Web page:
We convened at seven o’clock in the A of M. Haven’t had to set the alarm for anything earlier than 6:00 for a loooong time. Got to the facility in about 30 minutes. Not bad. There were probably sixteen people in the grungy training room and more were coming in. It looked like it was going to be standing room only. Turns out half the guys (right, no women) were starting their second week and they were led away. The remaining 13 included three Hispanics, five Blacks, four Whites, one Asian (hmm), and one Middle Easterner (I think). By the end of the day one of the Brothers was gone for an unidentified reason, although I think it had something to do with his background check or his DOT physical. That dude had only turned 22, the minimum age for the company’s trainees, a couple of weeks ago.
We had our team and our trainer, Pammie (clearly a girl, albeit with grandchildren), introduced herself. I should mention that our training was being held in conjunction with the Lone Star College system which has a transportation school. Who knew. Pat had been training for awhile but her specialty had been straight backing. (Now that is specialized.) This was the first time she would be training solo. She went on to do a nice job.
Our recruiter and main company representative, Clark, showed up 15 or 20 minutes late but he had breakfast tacos so his tardiness was forgiven. He spent a couple of hours having us fill out paperwork and reinforcing what a good decision we had all made. Stevens Transport was the best training company out there and although we were all bound to the company for a year, or we would have to pay back the $6,000 (Yes! $6,000!) that the training was costing them. He added that at the end of a year, because they had the best training in the industry, we would be heavily courted by every other trucking company out there. Stevens figures they’ll lose 70 percent of their trainees after their rookie year, but they evidently figure that was their cost of doing business.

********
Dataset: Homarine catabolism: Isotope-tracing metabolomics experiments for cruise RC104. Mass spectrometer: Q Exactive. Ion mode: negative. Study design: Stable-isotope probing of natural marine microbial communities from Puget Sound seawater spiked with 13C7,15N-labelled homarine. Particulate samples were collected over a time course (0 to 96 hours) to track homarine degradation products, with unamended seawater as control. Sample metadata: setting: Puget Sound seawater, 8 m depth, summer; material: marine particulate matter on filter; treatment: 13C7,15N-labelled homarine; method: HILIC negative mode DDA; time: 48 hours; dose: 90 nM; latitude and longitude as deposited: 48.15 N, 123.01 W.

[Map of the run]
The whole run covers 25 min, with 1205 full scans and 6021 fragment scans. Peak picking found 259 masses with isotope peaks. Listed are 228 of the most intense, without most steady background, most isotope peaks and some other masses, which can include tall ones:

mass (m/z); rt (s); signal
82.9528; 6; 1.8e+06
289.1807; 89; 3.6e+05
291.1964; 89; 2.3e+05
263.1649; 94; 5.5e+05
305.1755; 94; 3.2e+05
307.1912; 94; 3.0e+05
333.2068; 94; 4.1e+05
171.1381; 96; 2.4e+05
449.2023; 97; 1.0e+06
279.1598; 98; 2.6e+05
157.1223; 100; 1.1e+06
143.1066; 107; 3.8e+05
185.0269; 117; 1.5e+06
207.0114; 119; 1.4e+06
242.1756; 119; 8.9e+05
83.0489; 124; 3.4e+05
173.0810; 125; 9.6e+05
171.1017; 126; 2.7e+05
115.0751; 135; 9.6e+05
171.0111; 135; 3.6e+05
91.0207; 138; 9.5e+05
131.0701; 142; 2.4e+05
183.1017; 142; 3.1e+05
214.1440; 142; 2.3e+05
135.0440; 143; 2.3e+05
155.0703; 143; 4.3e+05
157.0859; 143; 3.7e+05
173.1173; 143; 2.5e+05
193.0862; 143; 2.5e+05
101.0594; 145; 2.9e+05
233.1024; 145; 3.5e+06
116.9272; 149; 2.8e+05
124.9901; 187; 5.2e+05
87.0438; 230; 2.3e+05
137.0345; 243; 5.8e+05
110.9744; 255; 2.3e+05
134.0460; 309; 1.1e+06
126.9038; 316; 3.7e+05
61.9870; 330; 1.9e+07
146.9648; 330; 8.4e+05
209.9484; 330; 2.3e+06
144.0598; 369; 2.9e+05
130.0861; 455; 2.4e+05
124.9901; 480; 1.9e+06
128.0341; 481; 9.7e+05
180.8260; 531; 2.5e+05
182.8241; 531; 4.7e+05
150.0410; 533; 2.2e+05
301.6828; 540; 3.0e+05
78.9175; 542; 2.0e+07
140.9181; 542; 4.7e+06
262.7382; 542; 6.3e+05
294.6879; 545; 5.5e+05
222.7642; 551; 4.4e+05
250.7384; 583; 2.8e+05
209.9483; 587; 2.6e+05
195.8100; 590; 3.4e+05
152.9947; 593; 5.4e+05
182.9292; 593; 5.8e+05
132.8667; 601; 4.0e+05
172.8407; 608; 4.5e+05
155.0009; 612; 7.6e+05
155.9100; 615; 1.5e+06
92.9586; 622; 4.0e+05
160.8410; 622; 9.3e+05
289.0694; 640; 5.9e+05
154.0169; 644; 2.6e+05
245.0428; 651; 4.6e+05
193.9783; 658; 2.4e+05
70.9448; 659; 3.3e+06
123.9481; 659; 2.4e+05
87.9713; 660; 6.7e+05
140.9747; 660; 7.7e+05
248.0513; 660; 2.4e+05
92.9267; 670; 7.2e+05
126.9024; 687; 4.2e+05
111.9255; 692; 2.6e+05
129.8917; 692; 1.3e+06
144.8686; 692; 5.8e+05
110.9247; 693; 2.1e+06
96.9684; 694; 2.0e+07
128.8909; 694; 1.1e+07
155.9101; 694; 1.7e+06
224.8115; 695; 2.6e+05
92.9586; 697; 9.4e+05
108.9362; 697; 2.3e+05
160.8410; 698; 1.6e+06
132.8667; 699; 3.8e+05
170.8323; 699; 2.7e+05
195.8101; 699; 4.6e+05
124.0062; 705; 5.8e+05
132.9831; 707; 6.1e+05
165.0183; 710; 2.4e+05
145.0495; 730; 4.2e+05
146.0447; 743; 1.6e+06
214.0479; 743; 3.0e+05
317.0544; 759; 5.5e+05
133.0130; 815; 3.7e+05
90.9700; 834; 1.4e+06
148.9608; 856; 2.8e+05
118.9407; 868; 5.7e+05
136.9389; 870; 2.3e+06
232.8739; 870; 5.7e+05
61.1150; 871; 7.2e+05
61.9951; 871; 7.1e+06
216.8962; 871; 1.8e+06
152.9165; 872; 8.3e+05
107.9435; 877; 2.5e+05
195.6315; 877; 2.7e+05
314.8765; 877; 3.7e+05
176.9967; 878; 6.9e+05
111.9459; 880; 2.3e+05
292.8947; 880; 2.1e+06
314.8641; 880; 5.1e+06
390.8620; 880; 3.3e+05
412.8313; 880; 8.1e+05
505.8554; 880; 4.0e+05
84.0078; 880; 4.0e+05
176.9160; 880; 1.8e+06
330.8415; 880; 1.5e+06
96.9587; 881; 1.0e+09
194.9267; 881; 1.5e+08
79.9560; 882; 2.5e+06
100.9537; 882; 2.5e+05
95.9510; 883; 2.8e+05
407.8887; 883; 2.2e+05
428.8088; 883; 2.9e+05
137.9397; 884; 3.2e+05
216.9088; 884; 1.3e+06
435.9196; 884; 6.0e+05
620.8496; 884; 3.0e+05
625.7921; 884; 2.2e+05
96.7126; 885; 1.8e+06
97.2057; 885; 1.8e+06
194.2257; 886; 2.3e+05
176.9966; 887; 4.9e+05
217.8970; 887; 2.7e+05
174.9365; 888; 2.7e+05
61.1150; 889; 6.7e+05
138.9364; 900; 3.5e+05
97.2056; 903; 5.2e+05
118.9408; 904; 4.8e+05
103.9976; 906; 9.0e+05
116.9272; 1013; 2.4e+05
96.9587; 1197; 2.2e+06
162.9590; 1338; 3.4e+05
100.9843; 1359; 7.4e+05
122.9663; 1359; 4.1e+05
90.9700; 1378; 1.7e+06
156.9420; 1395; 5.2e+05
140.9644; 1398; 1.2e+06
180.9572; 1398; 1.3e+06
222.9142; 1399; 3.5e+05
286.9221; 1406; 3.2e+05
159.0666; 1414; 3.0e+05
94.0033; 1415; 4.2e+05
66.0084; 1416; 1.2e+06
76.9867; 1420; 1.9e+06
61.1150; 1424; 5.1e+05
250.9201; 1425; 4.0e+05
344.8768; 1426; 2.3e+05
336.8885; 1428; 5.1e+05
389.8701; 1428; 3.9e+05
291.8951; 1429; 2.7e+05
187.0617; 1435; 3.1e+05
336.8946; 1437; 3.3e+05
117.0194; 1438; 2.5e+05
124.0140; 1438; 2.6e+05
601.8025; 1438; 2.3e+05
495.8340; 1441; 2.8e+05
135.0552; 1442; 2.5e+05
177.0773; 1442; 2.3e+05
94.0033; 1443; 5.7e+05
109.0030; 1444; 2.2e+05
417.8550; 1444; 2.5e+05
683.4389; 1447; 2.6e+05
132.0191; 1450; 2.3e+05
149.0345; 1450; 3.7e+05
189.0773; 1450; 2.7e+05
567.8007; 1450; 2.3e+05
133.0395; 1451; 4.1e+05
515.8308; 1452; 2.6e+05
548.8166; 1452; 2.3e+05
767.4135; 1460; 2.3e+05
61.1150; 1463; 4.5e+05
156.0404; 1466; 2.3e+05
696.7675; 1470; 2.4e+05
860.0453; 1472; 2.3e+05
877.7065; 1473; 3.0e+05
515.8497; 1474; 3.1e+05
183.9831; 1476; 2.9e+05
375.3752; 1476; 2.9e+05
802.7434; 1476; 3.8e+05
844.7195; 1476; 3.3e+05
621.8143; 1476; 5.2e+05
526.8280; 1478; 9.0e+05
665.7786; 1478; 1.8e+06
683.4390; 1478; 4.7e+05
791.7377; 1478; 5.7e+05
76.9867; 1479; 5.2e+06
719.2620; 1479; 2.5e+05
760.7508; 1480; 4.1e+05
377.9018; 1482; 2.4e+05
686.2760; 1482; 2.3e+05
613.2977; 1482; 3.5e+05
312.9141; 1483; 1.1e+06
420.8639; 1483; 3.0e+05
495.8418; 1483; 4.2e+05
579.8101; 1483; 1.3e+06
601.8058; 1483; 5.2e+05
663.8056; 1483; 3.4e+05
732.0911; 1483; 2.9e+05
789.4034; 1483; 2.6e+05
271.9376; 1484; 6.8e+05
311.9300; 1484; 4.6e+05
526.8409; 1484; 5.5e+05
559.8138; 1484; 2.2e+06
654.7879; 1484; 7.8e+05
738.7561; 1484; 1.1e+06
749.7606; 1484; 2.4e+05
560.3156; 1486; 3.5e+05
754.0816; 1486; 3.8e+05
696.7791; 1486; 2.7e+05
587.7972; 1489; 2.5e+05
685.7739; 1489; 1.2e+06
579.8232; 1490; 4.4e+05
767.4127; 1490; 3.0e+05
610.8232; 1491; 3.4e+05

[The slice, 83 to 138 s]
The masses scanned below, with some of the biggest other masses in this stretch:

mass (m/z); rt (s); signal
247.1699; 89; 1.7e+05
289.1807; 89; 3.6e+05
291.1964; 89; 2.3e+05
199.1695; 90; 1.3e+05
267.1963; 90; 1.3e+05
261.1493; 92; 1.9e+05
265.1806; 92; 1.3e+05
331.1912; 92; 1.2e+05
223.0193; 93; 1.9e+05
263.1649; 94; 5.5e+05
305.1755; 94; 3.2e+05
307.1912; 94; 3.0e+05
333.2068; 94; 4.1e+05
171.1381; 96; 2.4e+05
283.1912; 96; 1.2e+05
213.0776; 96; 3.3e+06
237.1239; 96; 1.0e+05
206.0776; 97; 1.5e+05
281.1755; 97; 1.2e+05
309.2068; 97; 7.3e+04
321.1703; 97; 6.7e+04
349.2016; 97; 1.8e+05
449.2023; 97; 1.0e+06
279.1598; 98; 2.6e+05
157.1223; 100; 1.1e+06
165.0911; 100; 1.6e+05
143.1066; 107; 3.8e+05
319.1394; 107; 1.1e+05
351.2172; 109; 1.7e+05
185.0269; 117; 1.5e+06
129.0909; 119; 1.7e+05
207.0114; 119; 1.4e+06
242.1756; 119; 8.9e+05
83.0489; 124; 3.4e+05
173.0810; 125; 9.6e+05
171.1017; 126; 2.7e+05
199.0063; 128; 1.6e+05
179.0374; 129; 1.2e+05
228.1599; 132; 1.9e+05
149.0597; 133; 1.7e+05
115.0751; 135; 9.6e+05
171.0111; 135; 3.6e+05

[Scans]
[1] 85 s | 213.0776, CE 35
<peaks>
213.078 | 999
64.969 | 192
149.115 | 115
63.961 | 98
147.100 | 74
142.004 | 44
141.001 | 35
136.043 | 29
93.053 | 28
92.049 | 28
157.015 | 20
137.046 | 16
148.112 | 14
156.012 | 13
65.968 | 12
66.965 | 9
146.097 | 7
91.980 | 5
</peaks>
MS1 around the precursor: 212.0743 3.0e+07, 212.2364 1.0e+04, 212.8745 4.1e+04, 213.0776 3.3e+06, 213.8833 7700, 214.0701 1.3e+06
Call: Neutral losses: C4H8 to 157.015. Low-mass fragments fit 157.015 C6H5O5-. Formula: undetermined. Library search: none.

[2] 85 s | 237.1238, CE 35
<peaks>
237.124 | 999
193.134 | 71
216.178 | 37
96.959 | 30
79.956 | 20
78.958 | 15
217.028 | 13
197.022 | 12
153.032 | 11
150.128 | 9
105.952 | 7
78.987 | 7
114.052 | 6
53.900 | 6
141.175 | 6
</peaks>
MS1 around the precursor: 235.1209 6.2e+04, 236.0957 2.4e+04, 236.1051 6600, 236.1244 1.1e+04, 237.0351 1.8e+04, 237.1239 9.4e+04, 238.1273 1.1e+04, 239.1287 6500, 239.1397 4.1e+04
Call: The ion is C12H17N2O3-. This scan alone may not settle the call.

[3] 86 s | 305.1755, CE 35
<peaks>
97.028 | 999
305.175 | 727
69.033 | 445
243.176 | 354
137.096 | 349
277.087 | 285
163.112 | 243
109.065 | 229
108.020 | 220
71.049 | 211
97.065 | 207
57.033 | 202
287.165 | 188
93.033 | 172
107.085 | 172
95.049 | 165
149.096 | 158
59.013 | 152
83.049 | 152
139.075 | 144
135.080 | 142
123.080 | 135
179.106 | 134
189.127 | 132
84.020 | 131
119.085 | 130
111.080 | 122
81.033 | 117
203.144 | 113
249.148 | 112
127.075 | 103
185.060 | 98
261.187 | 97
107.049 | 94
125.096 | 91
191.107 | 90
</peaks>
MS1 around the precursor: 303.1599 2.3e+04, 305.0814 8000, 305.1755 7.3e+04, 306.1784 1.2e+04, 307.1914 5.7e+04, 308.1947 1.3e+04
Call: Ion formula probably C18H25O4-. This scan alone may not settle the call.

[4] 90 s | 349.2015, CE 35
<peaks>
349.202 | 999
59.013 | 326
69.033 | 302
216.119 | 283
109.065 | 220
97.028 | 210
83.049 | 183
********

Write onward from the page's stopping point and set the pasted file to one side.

During the review of the Lone Star Driver Trainee Handbook, which was blah, blah, blah, blah, I was crushed to learn that we would not be able to wear shorts. Dang! The good news was they had a paragraph devoted to hygiene. That was one thing I was actually worried about: having to get into a tractor cab with one or more smelly, hasn’t-taken-a-shower-in four-days human beings. That’s not to say there won’t be a hygienically-challenged team member but I will at least have the standing to call attention to the situation citing the manual as the governing document.
We will have to pass two written tests to get our Class A drivers permits and three more before we can take our road test. We buzzed through subject reviews for three of them and took two practice tests. Aced ’em.
But the videos we viewed, while informative, were the real eye-openers. The other two things I was dreading, other than the stinking partner thing, were descending from the mountaintops (c’mon, you’ve seen those emergency turnouts in the mountains) and the dreaded jackknife. The videos showed how to avoid problems in these situations, but the danger still lurks.
End of day one? I am pleasantly surprised that so far everything has lived up to or surpassed my expectations.